Articles, news & insights

Repetitive Strain Injury

3 July 2016 | Marcus Daws | Uncategorised

Several of our patients are being treated for repetitive strain injury – most frequently “tennis elbow and Achilles tendonitis – and others frequently question us about what lies behind “RSI”.  This article aims to provide some basic answers to these queries.

What is it?

Repetitive Stain Injury (RSI) is an ‘umbrella diagnosis’ that accounts for a wide range of musculoskeletal pain disorders as a result of overuse of the body. This is most often experienced in the upper limb due to occupational strain.Also commonly known as Occupational Overuse Syndrome (OOS).

The pain is usually a sharp stabbing pain which initially comes on once the aggravating cause has ceased, however this may then go on to ‘flair-up’ more often.

There are many conditions that fall under this term such as Tennis elbow, Carpal tunnel, Thoracic outlet syndrome, Tendonitis and many more.

What is the cause?

When a movement or action is repeated over and over, the tissues of the body become overused and begin to breakdown. This leads to a build-up of inflammation as the body tries to repair the damage. Typical triggers are sporting injuries where an action is constantly repeated, running, swimming, serving a tennis ball can all trigger these conditions. Hobbies such as playing the guitar, fly-fishing, you name it! However the most common cause of RSI in the modern age is overuse due to occupational strain and the biggest culprit of all is the laptop computer.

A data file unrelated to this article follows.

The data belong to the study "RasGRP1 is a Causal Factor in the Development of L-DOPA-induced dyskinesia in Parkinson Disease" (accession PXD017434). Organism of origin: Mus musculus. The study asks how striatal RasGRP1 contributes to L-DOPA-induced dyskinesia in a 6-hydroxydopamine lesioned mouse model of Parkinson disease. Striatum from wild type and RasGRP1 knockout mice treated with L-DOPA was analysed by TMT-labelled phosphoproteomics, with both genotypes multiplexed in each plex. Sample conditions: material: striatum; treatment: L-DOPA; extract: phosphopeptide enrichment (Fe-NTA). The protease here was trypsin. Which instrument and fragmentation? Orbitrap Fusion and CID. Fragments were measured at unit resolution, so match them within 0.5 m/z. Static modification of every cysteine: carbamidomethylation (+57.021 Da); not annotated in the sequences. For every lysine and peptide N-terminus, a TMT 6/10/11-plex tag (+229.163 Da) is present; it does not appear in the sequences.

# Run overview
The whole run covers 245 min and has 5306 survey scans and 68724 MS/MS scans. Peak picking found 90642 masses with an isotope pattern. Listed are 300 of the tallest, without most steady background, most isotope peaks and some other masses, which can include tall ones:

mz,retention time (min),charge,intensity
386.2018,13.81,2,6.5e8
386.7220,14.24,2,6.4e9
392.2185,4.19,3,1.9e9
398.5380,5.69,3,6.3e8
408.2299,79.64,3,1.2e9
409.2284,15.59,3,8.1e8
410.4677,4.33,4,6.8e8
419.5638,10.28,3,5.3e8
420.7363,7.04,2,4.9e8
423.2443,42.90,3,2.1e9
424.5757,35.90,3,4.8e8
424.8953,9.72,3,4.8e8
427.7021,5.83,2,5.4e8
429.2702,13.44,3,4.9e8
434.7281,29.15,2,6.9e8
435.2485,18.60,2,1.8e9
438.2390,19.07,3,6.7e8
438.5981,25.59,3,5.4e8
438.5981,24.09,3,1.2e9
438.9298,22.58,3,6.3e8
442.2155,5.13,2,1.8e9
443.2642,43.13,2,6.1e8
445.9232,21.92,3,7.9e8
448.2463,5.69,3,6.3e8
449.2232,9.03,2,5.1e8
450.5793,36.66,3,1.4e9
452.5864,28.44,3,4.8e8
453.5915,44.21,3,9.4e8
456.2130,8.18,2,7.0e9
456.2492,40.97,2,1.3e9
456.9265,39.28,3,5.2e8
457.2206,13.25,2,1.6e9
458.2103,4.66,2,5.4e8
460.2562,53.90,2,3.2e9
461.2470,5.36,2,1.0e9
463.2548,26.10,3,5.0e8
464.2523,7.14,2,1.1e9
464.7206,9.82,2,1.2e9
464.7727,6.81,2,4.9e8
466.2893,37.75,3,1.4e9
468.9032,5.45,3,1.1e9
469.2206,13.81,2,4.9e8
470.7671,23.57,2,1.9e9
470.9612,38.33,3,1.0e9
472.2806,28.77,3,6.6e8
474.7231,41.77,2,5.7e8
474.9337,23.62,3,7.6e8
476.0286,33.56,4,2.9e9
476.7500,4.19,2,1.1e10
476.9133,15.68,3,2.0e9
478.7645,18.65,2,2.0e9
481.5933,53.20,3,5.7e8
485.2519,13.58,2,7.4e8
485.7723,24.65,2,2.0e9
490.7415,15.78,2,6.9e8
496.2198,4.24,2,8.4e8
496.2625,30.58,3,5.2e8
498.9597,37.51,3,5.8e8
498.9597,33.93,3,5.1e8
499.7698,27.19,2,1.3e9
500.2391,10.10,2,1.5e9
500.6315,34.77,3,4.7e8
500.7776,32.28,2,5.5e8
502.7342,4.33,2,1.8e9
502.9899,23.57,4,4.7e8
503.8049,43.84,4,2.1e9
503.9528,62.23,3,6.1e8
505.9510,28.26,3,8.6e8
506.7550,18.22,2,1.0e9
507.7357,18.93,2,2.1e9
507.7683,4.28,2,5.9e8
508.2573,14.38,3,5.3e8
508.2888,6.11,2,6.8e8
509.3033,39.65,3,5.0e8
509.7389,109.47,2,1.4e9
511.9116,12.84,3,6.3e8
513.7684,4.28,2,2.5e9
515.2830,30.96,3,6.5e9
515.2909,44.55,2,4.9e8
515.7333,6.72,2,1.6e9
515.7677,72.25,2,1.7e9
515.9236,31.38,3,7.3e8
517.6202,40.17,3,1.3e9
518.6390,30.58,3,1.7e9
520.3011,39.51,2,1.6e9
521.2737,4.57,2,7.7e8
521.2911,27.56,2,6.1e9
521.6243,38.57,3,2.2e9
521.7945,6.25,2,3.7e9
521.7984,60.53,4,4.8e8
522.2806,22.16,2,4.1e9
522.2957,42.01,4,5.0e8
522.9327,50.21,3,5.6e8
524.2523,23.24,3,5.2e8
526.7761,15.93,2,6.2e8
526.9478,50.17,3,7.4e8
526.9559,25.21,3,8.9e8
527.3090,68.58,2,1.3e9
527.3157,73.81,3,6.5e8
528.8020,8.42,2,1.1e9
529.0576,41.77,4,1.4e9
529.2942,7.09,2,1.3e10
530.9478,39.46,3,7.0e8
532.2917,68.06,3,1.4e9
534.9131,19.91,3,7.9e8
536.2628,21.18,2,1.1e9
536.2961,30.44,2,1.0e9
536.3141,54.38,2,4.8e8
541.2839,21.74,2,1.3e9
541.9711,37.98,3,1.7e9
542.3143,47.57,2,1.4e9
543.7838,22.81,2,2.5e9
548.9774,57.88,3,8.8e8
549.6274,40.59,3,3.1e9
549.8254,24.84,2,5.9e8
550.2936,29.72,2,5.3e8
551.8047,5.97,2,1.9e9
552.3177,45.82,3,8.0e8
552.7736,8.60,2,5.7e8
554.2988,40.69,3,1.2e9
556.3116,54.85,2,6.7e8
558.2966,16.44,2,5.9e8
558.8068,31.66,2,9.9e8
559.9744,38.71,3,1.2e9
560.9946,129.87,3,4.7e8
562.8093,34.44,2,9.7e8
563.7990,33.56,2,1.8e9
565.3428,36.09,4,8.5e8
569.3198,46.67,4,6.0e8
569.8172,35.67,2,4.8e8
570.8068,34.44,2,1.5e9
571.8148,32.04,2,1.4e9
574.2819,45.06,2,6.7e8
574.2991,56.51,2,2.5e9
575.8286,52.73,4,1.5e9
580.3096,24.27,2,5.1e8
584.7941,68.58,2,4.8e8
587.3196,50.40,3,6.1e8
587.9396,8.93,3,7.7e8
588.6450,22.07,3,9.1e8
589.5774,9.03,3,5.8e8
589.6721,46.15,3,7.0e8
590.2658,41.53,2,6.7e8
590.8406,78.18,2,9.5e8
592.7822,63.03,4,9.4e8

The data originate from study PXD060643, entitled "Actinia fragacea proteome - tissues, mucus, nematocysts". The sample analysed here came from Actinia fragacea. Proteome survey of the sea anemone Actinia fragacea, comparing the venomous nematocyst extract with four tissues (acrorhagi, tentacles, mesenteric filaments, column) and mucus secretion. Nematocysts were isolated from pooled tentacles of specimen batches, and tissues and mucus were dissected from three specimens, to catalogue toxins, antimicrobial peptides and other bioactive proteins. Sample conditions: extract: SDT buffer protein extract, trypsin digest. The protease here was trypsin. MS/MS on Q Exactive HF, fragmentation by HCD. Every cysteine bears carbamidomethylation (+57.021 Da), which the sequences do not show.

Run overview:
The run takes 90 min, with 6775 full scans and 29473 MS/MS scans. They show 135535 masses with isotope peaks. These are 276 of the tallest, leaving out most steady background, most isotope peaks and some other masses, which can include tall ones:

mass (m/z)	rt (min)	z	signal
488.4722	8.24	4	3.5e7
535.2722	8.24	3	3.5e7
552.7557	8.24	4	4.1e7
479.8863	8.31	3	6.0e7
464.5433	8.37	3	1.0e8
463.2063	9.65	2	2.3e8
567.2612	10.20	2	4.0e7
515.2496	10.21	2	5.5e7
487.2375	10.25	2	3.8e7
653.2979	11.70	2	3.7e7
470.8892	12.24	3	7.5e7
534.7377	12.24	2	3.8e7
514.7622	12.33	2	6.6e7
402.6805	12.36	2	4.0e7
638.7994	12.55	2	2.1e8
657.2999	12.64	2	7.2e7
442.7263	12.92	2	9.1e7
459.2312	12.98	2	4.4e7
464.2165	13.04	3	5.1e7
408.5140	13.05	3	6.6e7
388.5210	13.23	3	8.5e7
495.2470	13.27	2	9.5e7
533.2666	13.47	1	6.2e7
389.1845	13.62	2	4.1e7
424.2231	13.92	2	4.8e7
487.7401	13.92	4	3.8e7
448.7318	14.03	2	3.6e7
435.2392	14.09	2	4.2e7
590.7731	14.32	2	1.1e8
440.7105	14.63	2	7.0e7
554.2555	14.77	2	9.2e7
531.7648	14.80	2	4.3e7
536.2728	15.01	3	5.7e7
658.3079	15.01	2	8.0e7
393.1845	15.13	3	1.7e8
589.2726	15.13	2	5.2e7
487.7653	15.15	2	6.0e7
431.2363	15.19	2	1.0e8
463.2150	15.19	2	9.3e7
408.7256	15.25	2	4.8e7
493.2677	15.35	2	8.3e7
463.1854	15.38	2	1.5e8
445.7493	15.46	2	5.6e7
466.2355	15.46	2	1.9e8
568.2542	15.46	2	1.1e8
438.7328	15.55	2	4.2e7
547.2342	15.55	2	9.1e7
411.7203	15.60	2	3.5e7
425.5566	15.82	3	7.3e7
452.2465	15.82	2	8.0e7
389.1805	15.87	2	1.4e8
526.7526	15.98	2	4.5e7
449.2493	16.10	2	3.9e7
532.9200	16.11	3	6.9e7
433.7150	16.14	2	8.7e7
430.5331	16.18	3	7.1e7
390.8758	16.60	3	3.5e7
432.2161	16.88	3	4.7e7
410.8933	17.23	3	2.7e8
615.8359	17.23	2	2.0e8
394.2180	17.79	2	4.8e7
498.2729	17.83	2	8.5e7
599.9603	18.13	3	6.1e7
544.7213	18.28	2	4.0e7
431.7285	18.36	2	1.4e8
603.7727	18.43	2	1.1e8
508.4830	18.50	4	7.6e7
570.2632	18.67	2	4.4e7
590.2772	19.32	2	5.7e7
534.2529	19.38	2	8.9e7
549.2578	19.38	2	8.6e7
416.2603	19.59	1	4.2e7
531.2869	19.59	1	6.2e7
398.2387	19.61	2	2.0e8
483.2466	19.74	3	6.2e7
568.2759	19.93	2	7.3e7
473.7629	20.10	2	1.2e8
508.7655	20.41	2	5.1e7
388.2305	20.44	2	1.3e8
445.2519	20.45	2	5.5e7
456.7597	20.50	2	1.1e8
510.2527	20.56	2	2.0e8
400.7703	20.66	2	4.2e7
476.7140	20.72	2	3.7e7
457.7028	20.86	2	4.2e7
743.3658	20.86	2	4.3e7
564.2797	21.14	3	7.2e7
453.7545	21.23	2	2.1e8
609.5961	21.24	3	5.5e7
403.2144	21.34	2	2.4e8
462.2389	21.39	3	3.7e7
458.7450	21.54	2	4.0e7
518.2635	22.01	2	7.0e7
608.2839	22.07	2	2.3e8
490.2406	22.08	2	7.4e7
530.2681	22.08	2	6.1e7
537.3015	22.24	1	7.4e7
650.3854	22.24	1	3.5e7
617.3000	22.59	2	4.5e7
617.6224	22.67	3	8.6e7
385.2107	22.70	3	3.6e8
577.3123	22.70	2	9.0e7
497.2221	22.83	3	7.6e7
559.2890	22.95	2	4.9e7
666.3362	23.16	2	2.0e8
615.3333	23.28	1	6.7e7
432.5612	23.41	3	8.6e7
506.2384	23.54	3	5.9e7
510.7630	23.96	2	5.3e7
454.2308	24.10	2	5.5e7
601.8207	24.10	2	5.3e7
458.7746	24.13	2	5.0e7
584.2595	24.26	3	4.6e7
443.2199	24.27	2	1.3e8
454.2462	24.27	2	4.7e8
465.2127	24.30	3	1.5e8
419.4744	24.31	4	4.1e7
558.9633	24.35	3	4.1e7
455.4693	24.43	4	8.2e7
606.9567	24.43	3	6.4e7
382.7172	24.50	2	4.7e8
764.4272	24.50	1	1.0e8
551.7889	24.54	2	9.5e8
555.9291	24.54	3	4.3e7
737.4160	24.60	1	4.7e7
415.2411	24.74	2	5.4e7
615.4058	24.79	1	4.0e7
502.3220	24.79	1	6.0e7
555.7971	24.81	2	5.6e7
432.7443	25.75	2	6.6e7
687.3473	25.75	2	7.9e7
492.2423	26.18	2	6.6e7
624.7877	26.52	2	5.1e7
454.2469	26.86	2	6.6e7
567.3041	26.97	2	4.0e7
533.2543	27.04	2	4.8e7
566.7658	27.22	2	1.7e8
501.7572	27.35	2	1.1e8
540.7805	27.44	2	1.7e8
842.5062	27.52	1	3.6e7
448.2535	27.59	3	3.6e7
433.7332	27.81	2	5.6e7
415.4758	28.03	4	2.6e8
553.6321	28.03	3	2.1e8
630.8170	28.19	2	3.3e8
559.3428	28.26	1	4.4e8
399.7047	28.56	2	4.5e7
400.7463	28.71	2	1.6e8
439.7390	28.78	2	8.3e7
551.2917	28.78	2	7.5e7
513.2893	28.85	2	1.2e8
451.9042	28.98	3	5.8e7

What’s the solution?

The most important element of the healing process is rest to allow the body to heal the tissue; however the dilemma faced by most patients is how to recover from an injury such as this when the causative factor is the one which puts food on the table. Other adjunctive treatment methods are cryotherapy (ice therapy) to reduce the inflammation and manual therapy such as osteopathy, physiotherapy, acupuncture. Others methods include joint splints or forearm compression bandages to alleviate the pressure on the muscle insertion point.

How can I prevent it from happening?

For many office-bound people, inevitably the bulk of the day is spent on a laptop but this needn’t be a guarantee that you will be affected by RSI.

  • Seek advice on correct setup of your workstation, not just a home office but ensure you can adapt this when working onsite.
  • Take regular breaks throughout the day, even if some are just 2 minute breaks to stretch the arms, shoulders and back.
  • Maintain good hydration at all time. You should be aiming for 1.5 – 2 litres of water each day, tea and coffee are diuretics which lead to an increased expulsion of water from the body, leading to dehydration
  • A well balanced natural diet which avoids refined and processed foods and include plenty of fruit and vegetable is vital for promoting tissue health
  • Keep good posture, this is important at all times but especially when at your desk as long period in a poor position (typically slumped) will lead to poor circulation and nerve conduction and increase the risk of developing RSI
  • Regular exercise is essential for muscle health, 30 minutes of walking a day is a great boost for circulation and will improve overall health in many ways.
  • Manual Therapy is a great way to keep muscles and joint moving correctly; a regular Osteopathic maintenance treatment will help.